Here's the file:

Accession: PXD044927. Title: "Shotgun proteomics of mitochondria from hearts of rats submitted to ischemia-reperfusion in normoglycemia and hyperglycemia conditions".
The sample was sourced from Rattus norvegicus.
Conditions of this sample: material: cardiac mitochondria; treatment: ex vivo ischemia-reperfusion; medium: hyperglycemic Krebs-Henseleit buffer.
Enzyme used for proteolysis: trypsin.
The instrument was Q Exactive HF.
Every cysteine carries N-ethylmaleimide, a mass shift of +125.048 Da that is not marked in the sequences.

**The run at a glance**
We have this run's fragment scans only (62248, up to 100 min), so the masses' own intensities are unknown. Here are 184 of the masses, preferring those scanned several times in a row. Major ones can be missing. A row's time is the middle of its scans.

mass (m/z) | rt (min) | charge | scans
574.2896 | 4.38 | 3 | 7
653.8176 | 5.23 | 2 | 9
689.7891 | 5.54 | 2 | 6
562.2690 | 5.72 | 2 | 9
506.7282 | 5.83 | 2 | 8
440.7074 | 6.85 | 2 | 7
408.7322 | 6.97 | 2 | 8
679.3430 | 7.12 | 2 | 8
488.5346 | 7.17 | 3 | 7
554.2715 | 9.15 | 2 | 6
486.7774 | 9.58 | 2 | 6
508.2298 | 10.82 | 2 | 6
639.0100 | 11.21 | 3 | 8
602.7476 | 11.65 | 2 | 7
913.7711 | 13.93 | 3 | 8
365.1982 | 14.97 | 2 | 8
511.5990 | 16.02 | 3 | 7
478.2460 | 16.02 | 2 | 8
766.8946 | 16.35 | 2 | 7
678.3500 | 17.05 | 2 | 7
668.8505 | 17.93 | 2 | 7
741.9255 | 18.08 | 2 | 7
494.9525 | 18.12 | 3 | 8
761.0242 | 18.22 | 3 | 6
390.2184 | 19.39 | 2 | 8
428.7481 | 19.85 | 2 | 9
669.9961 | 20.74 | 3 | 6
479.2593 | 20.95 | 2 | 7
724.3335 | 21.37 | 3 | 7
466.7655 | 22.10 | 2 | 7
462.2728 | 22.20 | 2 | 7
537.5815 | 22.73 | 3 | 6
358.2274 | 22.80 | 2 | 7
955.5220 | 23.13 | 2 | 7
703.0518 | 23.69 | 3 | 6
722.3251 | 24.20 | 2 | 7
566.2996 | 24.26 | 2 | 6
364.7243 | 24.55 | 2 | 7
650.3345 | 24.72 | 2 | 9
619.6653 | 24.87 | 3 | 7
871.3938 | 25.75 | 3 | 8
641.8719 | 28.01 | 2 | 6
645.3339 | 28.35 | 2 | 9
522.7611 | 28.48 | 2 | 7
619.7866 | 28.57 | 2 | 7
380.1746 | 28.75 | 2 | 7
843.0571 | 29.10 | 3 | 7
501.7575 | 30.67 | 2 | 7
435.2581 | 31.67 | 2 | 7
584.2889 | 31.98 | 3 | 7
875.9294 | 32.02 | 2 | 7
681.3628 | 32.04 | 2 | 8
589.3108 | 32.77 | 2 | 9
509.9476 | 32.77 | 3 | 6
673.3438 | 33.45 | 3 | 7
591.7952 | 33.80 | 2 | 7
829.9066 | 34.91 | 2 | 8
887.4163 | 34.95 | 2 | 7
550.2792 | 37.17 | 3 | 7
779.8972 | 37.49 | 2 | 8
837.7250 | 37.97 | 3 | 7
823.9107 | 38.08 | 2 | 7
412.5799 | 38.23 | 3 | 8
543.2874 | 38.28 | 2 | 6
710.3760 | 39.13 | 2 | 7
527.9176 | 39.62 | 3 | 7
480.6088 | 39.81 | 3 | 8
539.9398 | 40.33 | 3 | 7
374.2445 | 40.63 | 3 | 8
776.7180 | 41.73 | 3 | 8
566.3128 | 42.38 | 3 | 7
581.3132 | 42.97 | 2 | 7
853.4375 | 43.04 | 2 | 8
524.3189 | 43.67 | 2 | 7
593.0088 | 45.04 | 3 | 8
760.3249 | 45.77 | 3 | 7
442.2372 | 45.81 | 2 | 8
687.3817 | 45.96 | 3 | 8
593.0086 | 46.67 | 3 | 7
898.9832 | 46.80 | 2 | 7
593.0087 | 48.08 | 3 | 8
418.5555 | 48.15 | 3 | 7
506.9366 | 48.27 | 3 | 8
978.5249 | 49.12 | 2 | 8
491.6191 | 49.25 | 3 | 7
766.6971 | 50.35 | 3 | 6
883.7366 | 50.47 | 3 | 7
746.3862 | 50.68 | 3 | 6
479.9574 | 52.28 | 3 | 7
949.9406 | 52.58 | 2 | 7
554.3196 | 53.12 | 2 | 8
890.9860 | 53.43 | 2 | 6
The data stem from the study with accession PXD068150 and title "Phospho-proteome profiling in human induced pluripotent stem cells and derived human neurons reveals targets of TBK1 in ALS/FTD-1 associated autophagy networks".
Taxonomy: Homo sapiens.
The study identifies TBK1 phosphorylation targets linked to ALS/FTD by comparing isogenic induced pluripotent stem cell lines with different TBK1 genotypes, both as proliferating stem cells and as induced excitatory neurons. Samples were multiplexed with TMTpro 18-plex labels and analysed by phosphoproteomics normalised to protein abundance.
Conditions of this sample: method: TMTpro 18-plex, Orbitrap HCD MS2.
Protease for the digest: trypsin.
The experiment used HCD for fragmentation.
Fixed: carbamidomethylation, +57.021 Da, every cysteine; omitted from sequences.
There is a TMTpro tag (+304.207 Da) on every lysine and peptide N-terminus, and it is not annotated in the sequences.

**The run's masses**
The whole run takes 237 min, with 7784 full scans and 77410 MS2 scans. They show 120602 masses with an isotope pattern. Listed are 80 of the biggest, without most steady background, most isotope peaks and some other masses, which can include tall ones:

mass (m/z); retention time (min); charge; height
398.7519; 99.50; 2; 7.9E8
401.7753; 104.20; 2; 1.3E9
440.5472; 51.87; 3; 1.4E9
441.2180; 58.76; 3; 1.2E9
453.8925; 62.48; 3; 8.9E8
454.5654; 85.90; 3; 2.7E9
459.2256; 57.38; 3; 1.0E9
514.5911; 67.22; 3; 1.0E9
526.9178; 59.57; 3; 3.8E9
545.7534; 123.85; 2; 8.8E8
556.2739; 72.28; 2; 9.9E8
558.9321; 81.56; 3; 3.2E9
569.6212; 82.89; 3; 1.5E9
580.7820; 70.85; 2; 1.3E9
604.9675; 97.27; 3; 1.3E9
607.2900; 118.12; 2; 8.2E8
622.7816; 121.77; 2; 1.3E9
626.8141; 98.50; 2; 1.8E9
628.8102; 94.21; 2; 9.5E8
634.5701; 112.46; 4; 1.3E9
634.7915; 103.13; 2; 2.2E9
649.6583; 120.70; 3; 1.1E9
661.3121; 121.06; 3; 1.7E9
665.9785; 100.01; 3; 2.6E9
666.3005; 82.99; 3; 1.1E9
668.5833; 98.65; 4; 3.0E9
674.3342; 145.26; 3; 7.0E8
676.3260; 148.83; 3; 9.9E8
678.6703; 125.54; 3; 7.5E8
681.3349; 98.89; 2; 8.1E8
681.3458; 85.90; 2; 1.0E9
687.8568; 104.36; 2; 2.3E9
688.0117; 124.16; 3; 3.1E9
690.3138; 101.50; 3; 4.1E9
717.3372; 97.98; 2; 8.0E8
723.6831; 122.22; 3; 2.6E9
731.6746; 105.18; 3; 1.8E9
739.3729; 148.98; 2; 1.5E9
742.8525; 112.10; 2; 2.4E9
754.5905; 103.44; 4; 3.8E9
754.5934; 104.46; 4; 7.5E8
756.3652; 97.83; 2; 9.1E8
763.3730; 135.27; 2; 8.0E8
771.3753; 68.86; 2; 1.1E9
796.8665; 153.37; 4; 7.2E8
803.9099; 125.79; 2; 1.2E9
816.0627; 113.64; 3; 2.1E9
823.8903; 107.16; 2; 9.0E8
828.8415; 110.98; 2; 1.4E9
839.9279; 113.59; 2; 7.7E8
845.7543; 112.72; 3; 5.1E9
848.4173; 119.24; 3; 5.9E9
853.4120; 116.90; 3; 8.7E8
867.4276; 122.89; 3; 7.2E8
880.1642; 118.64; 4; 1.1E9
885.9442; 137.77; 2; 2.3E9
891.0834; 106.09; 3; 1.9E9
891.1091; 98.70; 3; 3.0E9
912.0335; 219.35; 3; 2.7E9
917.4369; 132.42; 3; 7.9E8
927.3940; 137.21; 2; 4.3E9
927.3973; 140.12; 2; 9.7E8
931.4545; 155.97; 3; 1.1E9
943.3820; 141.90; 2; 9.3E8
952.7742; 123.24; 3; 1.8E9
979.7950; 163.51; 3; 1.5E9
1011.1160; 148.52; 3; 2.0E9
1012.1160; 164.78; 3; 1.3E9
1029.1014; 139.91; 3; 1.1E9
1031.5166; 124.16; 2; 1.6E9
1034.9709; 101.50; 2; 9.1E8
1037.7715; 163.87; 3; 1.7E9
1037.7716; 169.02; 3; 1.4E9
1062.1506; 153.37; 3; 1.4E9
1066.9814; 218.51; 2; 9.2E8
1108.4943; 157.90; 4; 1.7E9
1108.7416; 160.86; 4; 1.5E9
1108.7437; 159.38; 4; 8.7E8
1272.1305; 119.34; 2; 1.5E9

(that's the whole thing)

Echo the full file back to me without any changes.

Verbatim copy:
Accession: PXD044927. Title: "Shotgun proteomics of mitochondria from hearts of rats submitted to ischemia-reperfusion in normoglycemia and hyperglycemia conditions".
The sample was sourced from Rattus norvegicus.
Conditions of this sample: material: cardiac mitochondria; treatment: ex vivo ischemia-reperfusion; medium: hyperglycemic Krebs-Henseleit buffer.
Enzyme used for proteolysis: trypsin.
The instrument was Q Exactive HF.
Every cysteine carries N-ethylmaleimide, a mass shift of +125.048 Da that is not marked in the sequences.

**The run at a glance**
We have this run's fragment scans only (62248, up to 100 min), so the masses' own intensities are unknown. Here are 184 of the masses, preferring those scanned several times in a row. Major ones can be missing. A row's time is the middle of its scans.

mass (m/z) | rt (min) | charge | scans
574.2896 | 4.38 | 3 | 7
653.8176 | 5.23 | 2 | 9
689.7891 | 5.54 | 2 | 6
562.2690 | 5.72 | 2 | 9
506.7282 | 5.83 | 2 | 8
440.7074 | 6.85 | 2 | 7
408.7322 | 6.97 | 2 | 8
679.3430 | 7.12 | 2 | 8
488.5346 | 7.17 | 3 | 7
554.2715 | 9.15 | 2 | 6
486.7774 | 9.58 | 2 | 6
508.2298 | 10.82 | 2 | 6
639.0100 | 11.21 | 3 | 8
602.7476 | 11.65 | 2 | 7
913.7711 | 13.93 | 3 | 8
365.1982 | 14.97 | 2 | 8
511.5990 | 16.02 | 3 | 7
478.2460 | 16.02 | 2 | 8
766.8946 | 16.35 | 2 | 7
678.3500 | 17.05 | 2 | 7
668.8505 | 17.93 | 2 | 7
741.9255 | 18.08 | 2 | 7
494.9525 | 18.12 | 3 | 8
761.0242 | 18.22 | 3 | 6
390.2184 | 19.39 | 2 | 8
428.7481 | 19.85 | 2 | 9
669.9961 | 20.74 | 3 | 6
479.2593 | 20.95 | 2 | 7
724.3335 | 21.37 | 3 | 7
466.7655 | 22.10 | 2 | 7
462.2728 | 22.20 | 2 | 7
537.5815 | 22.73 | 3 | 6
358.2274 | 22.80 | 2 | 7
955.5220 | 23.13 | 2 | 7
703.0518 | 23.69 | 3 | 6
722.3251 | 24.20 | 2 | 7
566.2996 | 24.26 | 2 | 6
364.7243 | 24.55 | 2 | 7
650.3345 | 24.72 | 2 | 9
619.6653 | 24.87 | 3 | 7
871.3938 | 25.75 | 3 | 8
641.8719 | 28.01 | 2 | 6
645.3339 | 28.35 | 2 | 9
522.7611 | 28.48 | 2 | 7
619.7866 | 28.57 | 2 | 7
380.1746 | 28.75 | 2 | 7
843.0571 | 29.10 | 3 | 7
501.7575 | 30.67 | 2 | 7
435.2581 | 31.67 | 2 | 7
584.2889 | 31.98 | 3 | 7
875.9294 | 32.02 | 2 | 7
681.3628 | 32.04 | 2 | 8
589.3108 | 32.77 | 2 | 9
509.9476 | 32.77 | 3 | 6
673.3438 | 33.45 | 3 | 7
591.7952 | 33.80 | 2 | 7
829.9066 | 34.91 | 2 | 8
887.4163 | 34.95 | 2 | 7
550.2792 | 37.17 | 3 | 7
779.8972 | 37.49 | 2 | 8
837.7250 | 37.97 | 3 | 7
823.9107 | 38.08 | 2 | 7
412.5799 | 38.23 | 3 | 8
543.2874 | 38.28 | 2 | 6
710.3760 | 39.13 | 2 | 7
527.9176 | 39.62 | 3 | 7
480.6088 | 39.81 | 3 | 8
539.9398 | 40.33 | 3 | 7
374.2445 | 40.63 | 3 | 8
776.7180 | 41.73 | 3 | 8
566.3128 | 42.38 | 3 | 7
581.3132 | 42.97 | 2 | 7
853.4375 | 43.04 | 2 | 8
524.3189 | 43.67 | 2 | 7
593.0088 | 45.04 | 3 | 8
760.3249 | 45.77 | 3 | 7
442.2372 | 45.81 | 2 | 8
687.3817 | 45.96 | 3 | 8
593.0086 | 46.67 | 3 | 7
898.9832 | 46.80 | 2 | 7
593.0087 | 48.08 | 3 | 8
418.5555 | 48.15 | 3 | 7
506.9366 | 48.27 | 3 | 8
978.5249 | 49.12 | 2 | 8
491.6191 | 49.25 | 3 | 7
766.6971 | 50.35 | 3 | 6
883.7366 | 50.47 | 3 | 7
746.3862 | 50.68 | 3 | 6
479.9574 | 52.28 | 3 | 7
949.9406 | 52.58 | 2 | 7
554.3196 | 53.12 | 2 | 8
890.9860 | 53.43 | 2 | 6
The data stem from the study with accession PXD068150 and title "Phospho-proteome profiling in human induced pluripotent stem cells and derived human neurons reveals targets of TBK1 in ALS/FTD-1 associated autophagy networks".
Taxonomy: Homo sapiens.
The study identifies TBK1 phosphorylation targets linked to ALS/FTD by comparing isogenic induced pluripotent stem cell lines with different TBK1 genotypes, both as proliferating stem cells and as induced excitatory neurons. Samples were multiplexed with TMTpro 18-plex labels and analysed by phosphoproteomics normalised to protein abundance.
Conditions of this sample: method: TMTpro 18-plex, Orbitrap HCD MS2.
Protease for the digest: trypsin.
The experiment used HCD for fragmentation.
Fixed: carbamidomethylation, +57.021 Da, every cysteine; omitted from sequences.
There is a TMTpro tag (+304.207 Da) on every lysine and peptide N-terminus, and it is not annotated in the sequences.

**The run's masses**
The whole run takes 237 min, with 7784 full scans and 77410 MS2 scans. They show 120602 masses with an isotope pattern. Listed are 80 of the biggest, without most steady background, most isotope peaks and some other masses, which can include tall ones:

mass (m/z); retention time (min); charge; height
398.7519; 99.50; 2; 7.9E8
401.7753; 104.20; 2; 1.3E9
440.5472; 51.87; 3; 1.4E9
441.2180; 58.76; 3; 1.2E9
453.8925; 62.48; 3; 8.9E8
454.5654; 85.90; 3; 2.7E9
459.2256; 57.38; 3; 1.0E9
514.5911; 67.22; 3; 1.0E9
526.9178; 59.57; 3; 3.8E9
545.7534; 123.85; 2; 8.8E8
556.2739; 72.28; 2; 9.9E8
558.9321; 81.56; 3; 3.2E9
569.6212; 82.89; 3; 1.5E9
580.7820; 70.85; 2; 1.3E9
604.9675; 97.27; 3; 1.3E9
607.2900; 118.12; 2; 8.2E8
622.7816; 121.77; 2; 1.3E9
626.8141; 98.50; 2; 1.8E9
628.8102; 94.21; 2; 9.5E8
634.5701; 112.46; 4; 1.3E9
634.7915; 103.13; 2; 2.2E9
649.6583; 120.70; 3; 1.1E9
661.3121; 121.06; 3; 1.7E9
665.9785; 100.01; 3; 2.6E9
666.3005; 82.99; 3; 1.1E9
668.5833; 98.65; 4; 3.0E9
674.3342; 145.26; 3; 7.0E8
676.3260; 148.83; 3; 9.9E8
678.6703; 125.54; 3; 7.5E8
681.3349; 98.89; 2; 8.1E8
681.3458; 85.90; 2; 1.0E9
687.8568; 104.36; 2; 2.3E9
688.0117; 124.16; 3; 3.1E9
690.3138; 101.50; 3; 4.1E9
717.3372; 97.98; 2; 8.0E8
723.6831; 122.22; 3; 2.6E9
731.6746; 105.18; 3; 1.8E9
739.3729; 148.98; 2; 1.5E9
742.8525; 112.10; 2; 2.4E9
754.5905; 103.44; 4; 3.8E9
754.5934; 104.46; 4; 7.5E8
756.3652; 97.83; 2; 9.1E8
763.3730; 135.27; 2; 8.0E8
771.3753; 68.86; 2; 1.1E9
796.8665; 153.37; 4; 7.2E8
803.9099; 125.79; 2; 1.2E9
816.0627; 113.64; 3; 2.1E9
823.8903; 107.16; 2; 9.0E8
828.8415; 110.98; 2; 1.4E9
839.9279; 113.59; 2; 7.7E8
845.7543; 112.72; 3; 5.1E9
848.4173; 119.24; 3; 5.9E9
853.4120; 116.90; 3; 8.7E8
867.4276; 122.89; 3; 7.2E8
880.1642; 118.64; 4; 1.1E9
885.9442; 137.77; 2; 2.3E9
891.0834; 106.09; 3; 1.9E9
891.1091; 98.70; 3; 3.0E9
912.0335; 219.35; 3; 2.7E9
917.4369; 132.42; 3; 7.9E8
927.3940; 137.21; 2; 4.3E9
927.3973; 140.12; 2; 9.7E8
931.4545; 155.97; 3; 1.1E9
943.3820; 141.90; 2; 9.3E8
952.7742; 123.24; 3; 1.8E9
979.7950; 163.51; 3; 1.5E9
1011.1160; 148.52; 3; 2.0E9
1012.1160; 164.78; 3; 1.3E9
1029.1014; 139.91; 3; 1.1E9
1031.5166; 124.16; 2; 1.6E9
1034.9709; 101.50; 2; 9.1E8
1037.7715; 163.87; 3; 1.7E9
1037.7716; 169.02; 3; 1.4E9
1062.1506; 153.37; 3; 1.4E9
1066.9814; 218.51; 2; 9.2E8
1108.4943; 157.90; 4; 1.7E9
1108.7416; 160.86; 4; 1.5E9
1108.7437; 159.38; 4; 8.7E8
1272.1305; 119.34; 2; 1.5E9